late realization

After more than a year of interrupted nights, sleep has finally become something I can count on around here.  Still though, there is the occasional cry from the baby monitor where I roll from my warm covers, place bare feet on carpet, and stumble down the dark hallway to grab my growing boy from his crib and plop him back in my soft bed.  I don’t care how many parenting books say not to do it.  I’m sleepy at 2 am; it’s a seldom occurrence, and he needs presence sometimes.  Curling into shape right next to me, he presses his soft cheeks right in that crook of my neck where my collarbone makes a little hollow.  I’m guaranteed a tiny hand will reach for my face and pull me closer as though I am the only thing that can can possibly fix whatever problem is plaguing him in his fits of sleep.  I feel the little rhythm of a breathing child, one I grew from a microscopic stamp in my belly not that long ago.

And so it was a few nights ago when something finally occurred to me at 3:17 in the morning in my warm and dark cocoon. I am somebody’s mother. I carried a person in my belly who grew from a brush stroke to a moving fetus to a tiny, smiling baby.  And now he’s growing and becoming his own person and really, at the end of the day, he’s just that.  He’s Jude.  His own self, his own likes and dislikes.  He’ll have his own experiences in a wide world that will probably look so different from what it does now.  And all the while, I’ll be his mama.  Right now that means I cuddle and wipe tears and serve food.  As the years pass, that will mean something different, but either way I’m it.  His mother.  A connection so permanent and tangible from the very beginning with a debut made through body and blood, nourished by milk.

It seems late in the game for me to realize this.  I sweated and breathed and pushed and cried to get him here almost 18 months ago.  But I think sometimes I am so caught up in what I’m supposed to be doing as a mother that I forget about what I am being, what evolves on its own without my doing.  Those ties of heart and body don’t sever easily, and the cord stays there in a way.  Of course I’ve been a mother for a while now, and he was my baby from the moment he arrived all pink and squinty, but I think there’s a difference in saying that’s my child and looking through that child’s lens to say I’m a mother. It’s such a heavy transformation without room to go back to the before.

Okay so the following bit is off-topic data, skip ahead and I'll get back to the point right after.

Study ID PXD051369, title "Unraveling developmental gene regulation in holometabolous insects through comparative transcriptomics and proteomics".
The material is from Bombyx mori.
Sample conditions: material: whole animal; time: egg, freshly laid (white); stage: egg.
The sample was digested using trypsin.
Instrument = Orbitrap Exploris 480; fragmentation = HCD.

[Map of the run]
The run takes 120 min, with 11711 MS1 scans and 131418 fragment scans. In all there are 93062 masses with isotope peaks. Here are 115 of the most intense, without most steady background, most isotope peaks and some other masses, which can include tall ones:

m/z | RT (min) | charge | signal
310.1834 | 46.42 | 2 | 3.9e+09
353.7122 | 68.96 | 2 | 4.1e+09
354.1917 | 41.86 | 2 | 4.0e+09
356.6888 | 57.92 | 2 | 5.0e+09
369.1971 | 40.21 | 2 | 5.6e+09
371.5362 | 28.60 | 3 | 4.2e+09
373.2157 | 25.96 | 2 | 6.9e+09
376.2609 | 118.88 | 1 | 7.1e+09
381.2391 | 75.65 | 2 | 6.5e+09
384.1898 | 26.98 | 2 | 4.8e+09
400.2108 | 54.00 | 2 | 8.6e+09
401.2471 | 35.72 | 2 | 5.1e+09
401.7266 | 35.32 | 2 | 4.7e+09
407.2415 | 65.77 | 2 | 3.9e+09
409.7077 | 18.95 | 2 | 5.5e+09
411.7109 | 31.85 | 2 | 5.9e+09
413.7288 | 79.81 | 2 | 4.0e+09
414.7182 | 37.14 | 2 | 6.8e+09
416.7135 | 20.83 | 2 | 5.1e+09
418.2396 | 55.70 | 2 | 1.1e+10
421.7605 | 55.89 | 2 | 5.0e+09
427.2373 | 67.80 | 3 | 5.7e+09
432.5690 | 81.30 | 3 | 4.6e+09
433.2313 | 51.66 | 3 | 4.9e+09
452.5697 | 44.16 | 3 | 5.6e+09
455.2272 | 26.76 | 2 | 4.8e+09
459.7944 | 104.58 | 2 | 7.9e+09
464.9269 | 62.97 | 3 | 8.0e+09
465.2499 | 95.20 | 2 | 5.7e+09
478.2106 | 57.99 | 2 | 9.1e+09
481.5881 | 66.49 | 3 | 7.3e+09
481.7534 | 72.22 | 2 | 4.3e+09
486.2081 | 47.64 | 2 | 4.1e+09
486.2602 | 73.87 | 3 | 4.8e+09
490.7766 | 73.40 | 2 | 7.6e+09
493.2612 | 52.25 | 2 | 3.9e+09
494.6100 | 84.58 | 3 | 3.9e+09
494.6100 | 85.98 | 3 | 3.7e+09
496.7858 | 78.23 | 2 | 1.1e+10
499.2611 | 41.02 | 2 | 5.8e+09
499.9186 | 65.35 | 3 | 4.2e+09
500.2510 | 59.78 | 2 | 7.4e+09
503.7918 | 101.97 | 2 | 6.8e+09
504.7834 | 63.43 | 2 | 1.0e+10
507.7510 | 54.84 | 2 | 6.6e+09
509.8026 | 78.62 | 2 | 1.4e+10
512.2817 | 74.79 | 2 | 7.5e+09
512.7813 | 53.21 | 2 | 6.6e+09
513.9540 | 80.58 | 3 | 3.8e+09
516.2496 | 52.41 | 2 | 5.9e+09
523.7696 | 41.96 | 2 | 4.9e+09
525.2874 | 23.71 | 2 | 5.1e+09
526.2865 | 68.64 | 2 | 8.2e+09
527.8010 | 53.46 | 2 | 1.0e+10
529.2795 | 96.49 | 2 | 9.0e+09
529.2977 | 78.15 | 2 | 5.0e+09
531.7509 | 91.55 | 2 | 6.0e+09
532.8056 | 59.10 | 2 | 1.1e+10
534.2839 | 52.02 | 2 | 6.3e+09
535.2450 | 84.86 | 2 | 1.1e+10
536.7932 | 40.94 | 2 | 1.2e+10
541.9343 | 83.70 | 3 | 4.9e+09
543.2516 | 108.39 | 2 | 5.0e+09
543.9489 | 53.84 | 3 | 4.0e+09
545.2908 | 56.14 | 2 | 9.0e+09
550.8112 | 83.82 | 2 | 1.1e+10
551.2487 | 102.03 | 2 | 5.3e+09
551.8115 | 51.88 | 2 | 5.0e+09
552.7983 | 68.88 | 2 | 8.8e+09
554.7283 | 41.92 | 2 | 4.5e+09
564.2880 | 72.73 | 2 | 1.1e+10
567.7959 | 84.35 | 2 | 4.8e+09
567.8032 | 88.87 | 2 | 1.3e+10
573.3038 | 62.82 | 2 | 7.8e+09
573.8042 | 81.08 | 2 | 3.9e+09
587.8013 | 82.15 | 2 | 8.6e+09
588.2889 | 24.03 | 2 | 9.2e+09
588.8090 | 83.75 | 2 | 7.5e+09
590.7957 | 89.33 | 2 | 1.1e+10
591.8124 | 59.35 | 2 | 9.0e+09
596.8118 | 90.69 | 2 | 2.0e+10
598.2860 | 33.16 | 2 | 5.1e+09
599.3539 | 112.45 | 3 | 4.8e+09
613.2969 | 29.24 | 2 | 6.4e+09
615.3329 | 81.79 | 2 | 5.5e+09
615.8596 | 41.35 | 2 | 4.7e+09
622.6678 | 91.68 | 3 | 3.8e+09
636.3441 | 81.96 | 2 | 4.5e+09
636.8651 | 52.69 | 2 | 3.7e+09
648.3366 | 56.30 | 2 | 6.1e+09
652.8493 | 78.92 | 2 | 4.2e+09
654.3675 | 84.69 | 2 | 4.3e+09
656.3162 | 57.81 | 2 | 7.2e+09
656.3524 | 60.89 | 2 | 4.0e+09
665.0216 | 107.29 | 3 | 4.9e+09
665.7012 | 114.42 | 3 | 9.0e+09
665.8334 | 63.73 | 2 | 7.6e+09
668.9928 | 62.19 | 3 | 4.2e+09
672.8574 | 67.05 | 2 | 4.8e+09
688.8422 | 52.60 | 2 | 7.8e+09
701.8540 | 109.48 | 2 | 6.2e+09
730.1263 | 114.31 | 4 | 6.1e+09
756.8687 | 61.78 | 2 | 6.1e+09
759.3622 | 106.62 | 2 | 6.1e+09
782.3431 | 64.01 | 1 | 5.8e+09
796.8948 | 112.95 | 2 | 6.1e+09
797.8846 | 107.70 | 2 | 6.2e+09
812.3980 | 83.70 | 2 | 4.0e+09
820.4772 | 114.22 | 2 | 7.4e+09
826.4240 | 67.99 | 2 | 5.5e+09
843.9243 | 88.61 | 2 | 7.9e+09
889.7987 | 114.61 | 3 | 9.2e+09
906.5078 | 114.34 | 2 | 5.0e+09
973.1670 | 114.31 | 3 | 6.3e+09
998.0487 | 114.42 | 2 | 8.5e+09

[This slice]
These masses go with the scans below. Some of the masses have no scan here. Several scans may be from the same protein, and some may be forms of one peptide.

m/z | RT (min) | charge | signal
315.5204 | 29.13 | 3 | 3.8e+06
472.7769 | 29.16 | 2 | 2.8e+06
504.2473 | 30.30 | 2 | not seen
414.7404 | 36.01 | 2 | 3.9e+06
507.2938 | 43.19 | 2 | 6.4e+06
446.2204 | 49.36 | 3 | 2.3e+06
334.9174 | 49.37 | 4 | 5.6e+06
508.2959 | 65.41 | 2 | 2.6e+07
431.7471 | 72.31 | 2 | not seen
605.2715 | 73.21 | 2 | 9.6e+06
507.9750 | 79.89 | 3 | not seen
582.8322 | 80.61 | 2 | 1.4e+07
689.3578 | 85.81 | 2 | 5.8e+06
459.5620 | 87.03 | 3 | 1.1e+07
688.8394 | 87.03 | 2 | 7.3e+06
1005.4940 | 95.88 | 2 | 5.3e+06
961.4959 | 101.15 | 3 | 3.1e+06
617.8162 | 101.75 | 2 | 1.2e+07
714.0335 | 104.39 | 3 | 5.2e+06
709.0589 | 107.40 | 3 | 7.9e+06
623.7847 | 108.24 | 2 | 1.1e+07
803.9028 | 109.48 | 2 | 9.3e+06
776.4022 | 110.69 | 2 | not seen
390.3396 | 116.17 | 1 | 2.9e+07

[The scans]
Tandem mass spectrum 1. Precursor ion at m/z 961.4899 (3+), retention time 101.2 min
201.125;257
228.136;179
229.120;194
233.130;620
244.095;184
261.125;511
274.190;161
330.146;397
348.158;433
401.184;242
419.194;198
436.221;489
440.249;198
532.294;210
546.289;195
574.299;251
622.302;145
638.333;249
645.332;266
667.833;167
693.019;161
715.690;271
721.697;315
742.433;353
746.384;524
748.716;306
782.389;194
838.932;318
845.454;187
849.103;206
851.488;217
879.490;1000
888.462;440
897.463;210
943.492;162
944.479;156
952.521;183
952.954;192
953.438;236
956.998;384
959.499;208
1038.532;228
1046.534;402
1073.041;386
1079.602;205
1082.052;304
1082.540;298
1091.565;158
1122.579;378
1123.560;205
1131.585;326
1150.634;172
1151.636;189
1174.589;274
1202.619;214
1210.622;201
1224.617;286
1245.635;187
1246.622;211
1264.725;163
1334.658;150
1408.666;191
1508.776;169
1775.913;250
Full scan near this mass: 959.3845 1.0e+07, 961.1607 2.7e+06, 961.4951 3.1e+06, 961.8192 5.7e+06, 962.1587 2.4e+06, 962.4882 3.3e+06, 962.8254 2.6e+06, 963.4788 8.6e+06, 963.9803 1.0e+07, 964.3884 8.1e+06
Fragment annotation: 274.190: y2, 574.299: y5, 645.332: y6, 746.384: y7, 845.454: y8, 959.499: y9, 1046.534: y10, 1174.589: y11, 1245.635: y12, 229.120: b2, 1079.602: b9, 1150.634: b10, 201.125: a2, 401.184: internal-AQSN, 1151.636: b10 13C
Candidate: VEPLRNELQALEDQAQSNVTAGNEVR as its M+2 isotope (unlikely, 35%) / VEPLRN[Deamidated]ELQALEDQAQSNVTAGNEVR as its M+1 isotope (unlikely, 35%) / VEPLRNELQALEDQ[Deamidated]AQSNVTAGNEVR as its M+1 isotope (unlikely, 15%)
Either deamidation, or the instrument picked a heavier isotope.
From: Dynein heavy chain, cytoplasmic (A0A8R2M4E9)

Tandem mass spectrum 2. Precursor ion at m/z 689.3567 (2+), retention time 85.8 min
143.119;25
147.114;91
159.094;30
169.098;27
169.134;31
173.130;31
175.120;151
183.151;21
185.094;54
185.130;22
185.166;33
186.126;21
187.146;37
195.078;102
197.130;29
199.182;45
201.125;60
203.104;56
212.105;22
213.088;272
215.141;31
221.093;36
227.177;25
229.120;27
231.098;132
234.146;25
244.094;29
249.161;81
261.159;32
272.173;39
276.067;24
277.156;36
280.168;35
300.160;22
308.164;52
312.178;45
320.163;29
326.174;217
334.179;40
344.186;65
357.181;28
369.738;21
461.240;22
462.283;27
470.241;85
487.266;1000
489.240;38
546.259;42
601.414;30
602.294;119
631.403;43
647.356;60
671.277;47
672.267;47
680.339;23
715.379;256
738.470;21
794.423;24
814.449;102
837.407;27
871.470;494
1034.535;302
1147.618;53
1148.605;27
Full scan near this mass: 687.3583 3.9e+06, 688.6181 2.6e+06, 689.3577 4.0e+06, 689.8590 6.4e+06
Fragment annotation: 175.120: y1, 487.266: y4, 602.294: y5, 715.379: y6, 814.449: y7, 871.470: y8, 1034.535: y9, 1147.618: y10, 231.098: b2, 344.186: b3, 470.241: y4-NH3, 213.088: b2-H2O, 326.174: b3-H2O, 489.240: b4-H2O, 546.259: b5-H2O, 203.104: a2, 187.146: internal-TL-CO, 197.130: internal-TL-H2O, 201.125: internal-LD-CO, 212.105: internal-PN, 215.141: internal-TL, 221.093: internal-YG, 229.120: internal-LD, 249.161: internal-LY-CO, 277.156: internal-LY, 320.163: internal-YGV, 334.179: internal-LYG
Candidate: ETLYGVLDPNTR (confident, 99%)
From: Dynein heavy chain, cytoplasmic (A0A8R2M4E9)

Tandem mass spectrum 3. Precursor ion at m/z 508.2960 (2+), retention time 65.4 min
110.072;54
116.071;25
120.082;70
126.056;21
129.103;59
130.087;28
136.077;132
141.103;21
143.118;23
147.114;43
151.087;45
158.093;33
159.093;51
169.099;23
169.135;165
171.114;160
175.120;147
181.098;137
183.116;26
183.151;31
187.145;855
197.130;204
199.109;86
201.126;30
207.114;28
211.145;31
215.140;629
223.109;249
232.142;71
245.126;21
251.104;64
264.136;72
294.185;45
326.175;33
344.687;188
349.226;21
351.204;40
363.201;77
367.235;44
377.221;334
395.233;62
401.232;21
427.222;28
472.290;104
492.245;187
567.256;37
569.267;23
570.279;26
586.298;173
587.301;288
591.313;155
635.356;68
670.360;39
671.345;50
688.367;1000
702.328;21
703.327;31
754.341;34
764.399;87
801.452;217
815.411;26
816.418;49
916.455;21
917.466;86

I’ve seen new mamas with soft new babies, one glowing and the other sleeping, in that stage where the flesh is still the same really.  I’ve seen, twice in my life, broad-shouldered teenaged boys weeping like babies as they watched their own mamas return to dirt, that cord still not quite severed completely.  I’ve heard my own grandmother talk about her mama, still tasting the food that graced the table of that tiny home every night, revisiting a memory like it’s 1943 again.  And all of us, regardless of what hue it’s painted in, have mother-memories and associations.  Sometimes they are more complex or knotted than others, but we all have them.

And  surely I know what being a mother means to me.  I know the memories that have already burned themselves in my mind, the images that I’ll always see and feel.  Long wisp of eyelashes, sleep smiles, morning hair, countless moments and images that are yet to come.  What I don’t know is what mother means to him, what images he’ll see play back in his own head one day.  What smells, what tastes, what moments will bubble up to the surface when he thinks of his own mama.  It’s overwhelming really, seeing yourself from your child’s perspective.  Or trying to.  And I’m recently realizing that my perception is only half this equation, and I’ve got a whole other little person here, one that I grew and nourished and rocked and soothed, but one who now walks beside me at his own pace and is beginning to see me through his own eyes.

2 thoughts on “late realization

  1. And just imagine how you will feel when he is grown man. Sometimes I will hear my mom reminisce the days of her pregnancies or being overwhelmed by the fact that we were her babies and are now adults and parents. It reminds me that my mom is human, and she experienced much of what I am now.

  2. Katie,

    This is a lovely and truthful post. It’s fitting for me to read it today as I’ve been groaning all day about how my usually-stays-in-her-sleep-routine toddler woke up at 3:31 AM yelling for “Mama!,” and then Mama, still battling 1st trimester blues, couldn’t sleep anymore. Your post reminds me to consider that she must have woken up and felt like she needed me and only me, that she reached for my name in her little vocabulary bank, knowing instinctively that “mother” is synonymous with comfort, that she fell back asleep with her little finger tip touching my face, and that she enjoyed my side of our king size bed for the rest of the night. Perspective is what your blog consistently teaches me, and while I don’t post as often as I should, I’m a guaranteed silent reader. Thanks for letting your gratitude and realization help paint a bigger picture for my own life as a new mother.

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